Basic Study
Copyright ©The Author(s) 2020.
World J Hepatol. Oct 27, 2020; 12(10): 775-791
Published online Oct 27, 2020. doi: 10.4254/wjh.v12.i10.775
Figure 1
Figure 1 Representative gel electrophoresis on 1. 5% agarose gels depicting hepatitis B virus “S” gene-specific polymerase chain reaction products and relevant controls. This proves that none of the lab reagents/equipment were contaminated with hepatitis B virus: Negative control with nuclease-free water used for sample polymerase chain reactions (PCR (C1), negative control for primers SPL-3 & SPL-2, using fresh nuclease-free water (C2), nested SPL-4-5 PCR product with C1 (C1’), SPL-4-5 nested PCR product with C2 (C2’), first round PCR with SPL-3-2 primers yielding 1652 bp band (S5 and S6), SPL-3-2 PCR yielding no bands (S7-S10); second round nested PCRs with SPL-4-5 primers with S5-9 yielding 1277 bp band (S5’-S9’), SPL-4-5 nested PCR yielding no band (S10’) and a well left blank (i.e. loaded with no sample) (B). M is the molecular weight marker.
Figure 2
Figure 2 Hepatitis B virus S protein (partial) multiple sequence alignment of the test samples (S5-S9) with hepatitis B virus D2 sequences retrieved from GenBank. The retrieved sequences are identified by their GenBank accession numbers on the figure. Gene sequences pertaining to nucleotide positions 155 to 835 (coding for the full S protein) as in hepatitis B virus 34 genotype D2 isolate (accession number KC875340) are used for comparing with the test samples.
Figure 3
Figure 3 Phylogenetic analysis of the hepatitis B virus S gene (partial) of the hepatitis B virus isolates from the currency notes relative to several other hepatitis B virus isolates of genotype D. The analysis was based on variability in 510 nucleotides (nt), pertaining to nt positions 326-835 as in in hepatitis B virus 34 genotype D2 isolate, accession number KC875340, West Bengal, India. Hepatitis B virus sequences and their place of origin, retrieved from GenBank for comparing with hepatitis B virus sequences in the present study, are identified by their GenBank accession numbers. The numbers shown next to the branches of the phylogenetic tree represent the percentage of replicate trees in which the associated taxa grouped together in the bootstrap test (2000 replicates). The scale bar indicates genetic distance in terms of nucleotide substitution/site/year.
Figure 4
Figure 4 Atomic force microscopy images of hepatitis B virus-positive sample S8. A: Wider field of view for the sample; B: Magnified view of the encircled area marked in Figure 4A; The encircled area illustrates representative cluster of virion particles. The arrow points to a single particle in the cluster; C: Magnified view of encircled area shown in Figure 4B in two different contrasts. The arrows show the individual intact virion particle of approximately 42 nm diameter; D: Three-dimensional (3D) view of the individual clusters seen in Figure 4C.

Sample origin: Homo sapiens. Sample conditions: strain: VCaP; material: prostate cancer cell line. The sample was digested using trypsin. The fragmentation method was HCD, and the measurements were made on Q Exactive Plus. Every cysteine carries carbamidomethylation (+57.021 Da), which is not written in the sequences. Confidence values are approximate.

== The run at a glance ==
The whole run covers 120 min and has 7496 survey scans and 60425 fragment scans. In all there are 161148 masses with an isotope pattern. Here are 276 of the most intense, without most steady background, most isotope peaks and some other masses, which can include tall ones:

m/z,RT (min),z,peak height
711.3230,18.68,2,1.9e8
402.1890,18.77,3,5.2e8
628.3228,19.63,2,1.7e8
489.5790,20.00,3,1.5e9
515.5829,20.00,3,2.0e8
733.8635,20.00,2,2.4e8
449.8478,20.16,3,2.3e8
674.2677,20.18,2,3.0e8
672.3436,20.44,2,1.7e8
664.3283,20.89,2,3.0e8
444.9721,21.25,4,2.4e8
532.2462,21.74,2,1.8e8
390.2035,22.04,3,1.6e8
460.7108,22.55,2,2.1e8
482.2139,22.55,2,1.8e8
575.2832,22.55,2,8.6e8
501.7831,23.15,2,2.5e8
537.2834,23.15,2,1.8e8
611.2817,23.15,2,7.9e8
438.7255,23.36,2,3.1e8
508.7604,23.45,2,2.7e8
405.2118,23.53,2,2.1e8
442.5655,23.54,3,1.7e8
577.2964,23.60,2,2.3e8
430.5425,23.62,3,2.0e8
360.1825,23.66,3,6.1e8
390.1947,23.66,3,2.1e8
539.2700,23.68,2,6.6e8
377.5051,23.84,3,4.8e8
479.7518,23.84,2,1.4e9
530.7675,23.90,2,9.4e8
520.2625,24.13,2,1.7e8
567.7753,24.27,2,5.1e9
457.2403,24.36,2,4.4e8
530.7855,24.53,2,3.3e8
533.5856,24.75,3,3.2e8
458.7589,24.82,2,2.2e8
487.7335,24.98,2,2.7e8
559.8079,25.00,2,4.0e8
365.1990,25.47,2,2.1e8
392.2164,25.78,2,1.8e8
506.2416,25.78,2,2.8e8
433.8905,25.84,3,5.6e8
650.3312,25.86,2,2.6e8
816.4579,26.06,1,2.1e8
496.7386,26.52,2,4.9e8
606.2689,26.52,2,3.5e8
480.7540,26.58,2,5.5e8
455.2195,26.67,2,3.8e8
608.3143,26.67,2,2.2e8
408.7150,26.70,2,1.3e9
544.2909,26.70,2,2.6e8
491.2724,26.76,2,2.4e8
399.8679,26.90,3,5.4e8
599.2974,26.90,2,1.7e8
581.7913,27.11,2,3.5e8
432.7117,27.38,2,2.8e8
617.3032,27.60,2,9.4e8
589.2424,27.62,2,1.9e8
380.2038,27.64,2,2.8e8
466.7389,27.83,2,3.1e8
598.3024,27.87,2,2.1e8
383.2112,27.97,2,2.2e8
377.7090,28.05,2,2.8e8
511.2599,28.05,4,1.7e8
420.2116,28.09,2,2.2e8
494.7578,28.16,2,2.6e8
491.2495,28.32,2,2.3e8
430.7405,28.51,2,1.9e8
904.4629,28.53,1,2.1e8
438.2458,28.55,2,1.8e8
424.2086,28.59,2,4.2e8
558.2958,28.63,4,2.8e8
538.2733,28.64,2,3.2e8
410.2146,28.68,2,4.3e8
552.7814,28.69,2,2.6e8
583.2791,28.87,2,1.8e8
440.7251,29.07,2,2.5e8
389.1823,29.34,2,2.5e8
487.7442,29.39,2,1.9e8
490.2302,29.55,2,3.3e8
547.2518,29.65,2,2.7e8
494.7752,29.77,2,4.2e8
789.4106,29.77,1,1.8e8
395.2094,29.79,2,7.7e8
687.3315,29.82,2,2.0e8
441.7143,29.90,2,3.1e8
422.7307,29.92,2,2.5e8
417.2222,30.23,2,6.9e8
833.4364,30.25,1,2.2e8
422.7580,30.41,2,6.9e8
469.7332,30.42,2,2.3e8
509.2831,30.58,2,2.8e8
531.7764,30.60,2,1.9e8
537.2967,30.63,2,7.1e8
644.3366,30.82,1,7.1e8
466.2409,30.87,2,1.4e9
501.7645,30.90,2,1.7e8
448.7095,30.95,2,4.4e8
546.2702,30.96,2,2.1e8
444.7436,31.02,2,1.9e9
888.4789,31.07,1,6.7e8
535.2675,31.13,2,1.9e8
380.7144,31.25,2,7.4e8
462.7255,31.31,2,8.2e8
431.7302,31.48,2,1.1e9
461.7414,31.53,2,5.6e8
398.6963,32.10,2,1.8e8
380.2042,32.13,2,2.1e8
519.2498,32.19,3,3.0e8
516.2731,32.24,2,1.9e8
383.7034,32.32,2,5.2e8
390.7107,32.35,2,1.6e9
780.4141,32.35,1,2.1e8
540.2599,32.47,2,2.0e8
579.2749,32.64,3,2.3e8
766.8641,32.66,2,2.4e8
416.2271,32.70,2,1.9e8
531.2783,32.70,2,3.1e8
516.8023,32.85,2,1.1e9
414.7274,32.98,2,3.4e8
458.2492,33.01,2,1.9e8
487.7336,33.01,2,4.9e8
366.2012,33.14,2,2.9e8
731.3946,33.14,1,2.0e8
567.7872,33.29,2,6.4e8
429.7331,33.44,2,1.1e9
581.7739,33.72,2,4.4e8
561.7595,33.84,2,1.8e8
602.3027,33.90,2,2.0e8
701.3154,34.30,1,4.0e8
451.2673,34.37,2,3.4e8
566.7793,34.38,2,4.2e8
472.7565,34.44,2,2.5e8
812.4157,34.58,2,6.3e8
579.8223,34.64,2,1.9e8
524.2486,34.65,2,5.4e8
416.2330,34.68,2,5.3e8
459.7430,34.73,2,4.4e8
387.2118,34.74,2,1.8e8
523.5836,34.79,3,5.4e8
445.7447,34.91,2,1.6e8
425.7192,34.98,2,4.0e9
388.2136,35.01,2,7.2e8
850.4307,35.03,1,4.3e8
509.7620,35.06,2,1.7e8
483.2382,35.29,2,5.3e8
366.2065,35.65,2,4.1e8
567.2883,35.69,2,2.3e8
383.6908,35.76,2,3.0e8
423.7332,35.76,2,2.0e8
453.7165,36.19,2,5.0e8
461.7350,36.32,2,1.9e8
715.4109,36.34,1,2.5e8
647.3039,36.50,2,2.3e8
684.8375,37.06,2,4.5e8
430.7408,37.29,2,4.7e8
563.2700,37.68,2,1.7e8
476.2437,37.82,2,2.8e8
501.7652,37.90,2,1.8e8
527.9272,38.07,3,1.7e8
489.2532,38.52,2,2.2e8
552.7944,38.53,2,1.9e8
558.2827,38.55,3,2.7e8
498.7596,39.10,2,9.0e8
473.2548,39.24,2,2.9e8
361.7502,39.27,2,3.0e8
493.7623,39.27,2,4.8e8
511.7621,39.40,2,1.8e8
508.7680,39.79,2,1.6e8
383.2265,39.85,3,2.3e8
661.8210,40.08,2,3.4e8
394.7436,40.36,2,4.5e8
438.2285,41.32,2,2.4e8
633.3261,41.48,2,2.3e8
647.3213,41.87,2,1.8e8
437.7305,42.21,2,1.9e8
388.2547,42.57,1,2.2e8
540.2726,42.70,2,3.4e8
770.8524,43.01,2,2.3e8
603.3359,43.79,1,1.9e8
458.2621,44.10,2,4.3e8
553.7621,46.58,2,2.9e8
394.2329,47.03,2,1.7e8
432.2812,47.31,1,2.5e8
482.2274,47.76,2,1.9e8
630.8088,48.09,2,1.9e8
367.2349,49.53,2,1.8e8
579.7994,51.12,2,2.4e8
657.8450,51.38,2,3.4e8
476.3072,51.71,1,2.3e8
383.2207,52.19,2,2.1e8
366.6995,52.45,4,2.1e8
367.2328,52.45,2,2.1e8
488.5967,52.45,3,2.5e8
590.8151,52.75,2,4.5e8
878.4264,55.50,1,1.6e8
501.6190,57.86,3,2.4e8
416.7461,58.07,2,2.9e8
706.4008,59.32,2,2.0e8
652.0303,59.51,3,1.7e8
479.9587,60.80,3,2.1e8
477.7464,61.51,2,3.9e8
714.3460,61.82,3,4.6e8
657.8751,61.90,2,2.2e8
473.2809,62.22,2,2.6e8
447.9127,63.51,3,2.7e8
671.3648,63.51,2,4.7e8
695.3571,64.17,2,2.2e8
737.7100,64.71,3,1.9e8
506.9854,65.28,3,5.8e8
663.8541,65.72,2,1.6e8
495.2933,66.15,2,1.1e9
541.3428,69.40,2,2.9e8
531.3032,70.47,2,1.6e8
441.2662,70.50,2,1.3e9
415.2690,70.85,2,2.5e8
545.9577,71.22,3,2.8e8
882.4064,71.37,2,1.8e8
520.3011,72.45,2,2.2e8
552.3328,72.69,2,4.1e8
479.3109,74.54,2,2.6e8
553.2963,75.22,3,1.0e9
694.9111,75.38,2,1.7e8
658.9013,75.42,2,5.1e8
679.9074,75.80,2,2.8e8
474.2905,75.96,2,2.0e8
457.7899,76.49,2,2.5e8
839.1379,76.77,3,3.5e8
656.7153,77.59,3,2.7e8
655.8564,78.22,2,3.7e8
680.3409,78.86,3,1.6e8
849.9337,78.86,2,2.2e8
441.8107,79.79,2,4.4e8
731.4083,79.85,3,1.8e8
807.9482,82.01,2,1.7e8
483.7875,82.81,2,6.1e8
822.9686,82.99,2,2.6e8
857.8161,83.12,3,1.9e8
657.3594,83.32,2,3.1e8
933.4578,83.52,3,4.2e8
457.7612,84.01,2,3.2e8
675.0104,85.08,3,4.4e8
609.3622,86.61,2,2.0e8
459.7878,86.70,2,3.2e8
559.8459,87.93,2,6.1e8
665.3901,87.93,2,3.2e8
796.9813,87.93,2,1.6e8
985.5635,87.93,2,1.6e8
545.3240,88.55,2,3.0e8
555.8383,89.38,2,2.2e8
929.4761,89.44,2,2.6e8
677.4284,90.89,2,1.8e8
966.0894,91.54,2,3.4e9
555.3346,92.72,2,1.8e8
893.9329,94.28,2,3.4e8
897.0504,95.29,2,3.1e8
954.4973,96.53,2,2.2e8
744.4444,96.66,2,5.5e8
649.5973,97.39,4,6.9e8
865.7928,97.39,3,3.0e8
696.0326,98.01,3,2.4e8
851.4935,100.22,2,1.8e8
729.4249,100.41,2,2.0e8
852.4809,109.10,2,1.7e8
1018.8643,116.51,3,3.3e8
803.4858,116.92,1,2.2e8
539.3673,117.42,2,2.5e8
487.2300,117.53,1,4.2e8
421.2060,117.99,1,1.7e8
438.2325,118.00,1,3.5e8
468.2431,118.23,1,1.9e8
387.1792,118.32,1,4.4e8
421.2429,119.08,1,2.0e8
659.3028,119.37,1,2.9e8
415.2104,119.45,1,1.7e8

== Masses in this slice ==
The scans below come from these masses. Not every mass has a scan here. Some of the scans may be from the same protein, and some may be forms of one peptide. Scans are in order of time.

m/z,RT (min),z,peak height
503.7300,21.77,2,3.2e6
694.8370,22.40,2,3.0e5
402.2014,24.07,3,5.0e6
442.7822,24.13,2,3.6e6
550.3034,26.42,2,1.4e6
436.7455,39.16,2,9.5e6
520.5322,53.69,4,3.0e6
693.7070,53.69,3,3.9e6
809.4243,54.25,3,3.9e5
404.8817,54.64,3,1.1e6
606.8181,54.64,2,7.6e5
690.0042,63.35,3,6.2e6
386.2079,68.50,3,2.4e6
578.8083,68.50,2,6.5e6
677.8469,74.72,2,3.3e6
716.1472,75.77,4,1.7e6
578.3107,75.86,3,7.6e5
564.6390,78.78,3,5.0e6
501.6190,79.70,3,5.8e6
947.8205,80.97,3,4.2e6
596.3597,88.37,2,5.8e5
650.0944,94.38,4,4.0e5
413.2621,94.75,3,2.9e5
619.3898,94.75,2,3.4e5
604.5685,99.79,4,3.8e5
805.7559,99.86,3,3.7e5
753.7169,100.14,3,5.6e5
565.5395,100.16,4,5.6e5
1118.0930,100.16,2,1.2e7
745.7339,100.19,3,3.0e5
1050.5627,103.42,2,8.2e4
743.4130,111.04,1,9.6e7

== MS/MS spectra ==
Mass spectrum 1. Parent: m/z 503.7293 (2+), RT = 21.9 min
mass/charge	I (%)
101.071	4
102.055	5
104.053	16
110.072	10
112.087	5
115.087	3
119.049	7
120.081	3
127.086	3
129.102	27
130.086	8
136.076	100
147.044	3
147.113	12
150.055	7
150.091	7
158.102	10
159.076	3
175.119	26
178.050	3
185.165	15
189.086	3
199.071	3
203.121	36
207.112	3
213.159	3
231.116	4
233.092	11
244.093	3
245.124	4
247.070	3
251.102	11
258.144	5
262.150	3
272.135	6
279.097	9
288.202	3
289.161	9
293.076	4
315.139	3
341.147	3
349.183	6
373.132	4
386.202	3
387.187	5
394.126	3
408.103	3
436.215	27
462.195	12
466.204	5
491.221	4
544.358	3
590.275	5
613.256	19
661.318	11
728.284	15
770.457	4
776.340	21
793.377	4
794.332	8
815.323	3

Figure 5
Figure 5 Atomic force microscopy images of a hepatitis B virus-negative sample. A: Wide field of view of clumps of globular structures that look different from that seen in Figure 4A. These clumps share no resemblance with the structure of hepatitis B virus particles; B: Magnified view of the encircled region in Figure 5A in two different contrasts; C: 3D view of the clumps.
Figure 6
Figure 6 Atomic force microscopy images of sample S8 after immunoprecipitation and Triton X treatment. A and B: Typical icosahedral particles, plausibly hepatitis B virus core particles. Triton X-100 treatment followed by sonication led to partial/complete disintegration of virus envelope, thus exposing the core particles; D and E: Magnified images of the region encircled in Figure 6A and B, respectively. The arrows mark the icosahedral hepatitis B virus core particles; C and F: 3D images of the hepatitis B virus core particles seen in Figure 6B and E, respectively.
Figure 7
Figure 7 Atomic force microscopy images of hepatitis B virus-deoxyribonucleic acid negative sample, S12 after immunoprecipitation and Triton X treatment. A: Clear field with no previously observed globular structures. Triton X treatment led to the disruption of clumps seen in Figure 5A and was removed during the washing steps; B: Magnified view of the encircled area in Figure 7A, which shows no hepatitis B virus-like particles even at higher magnification.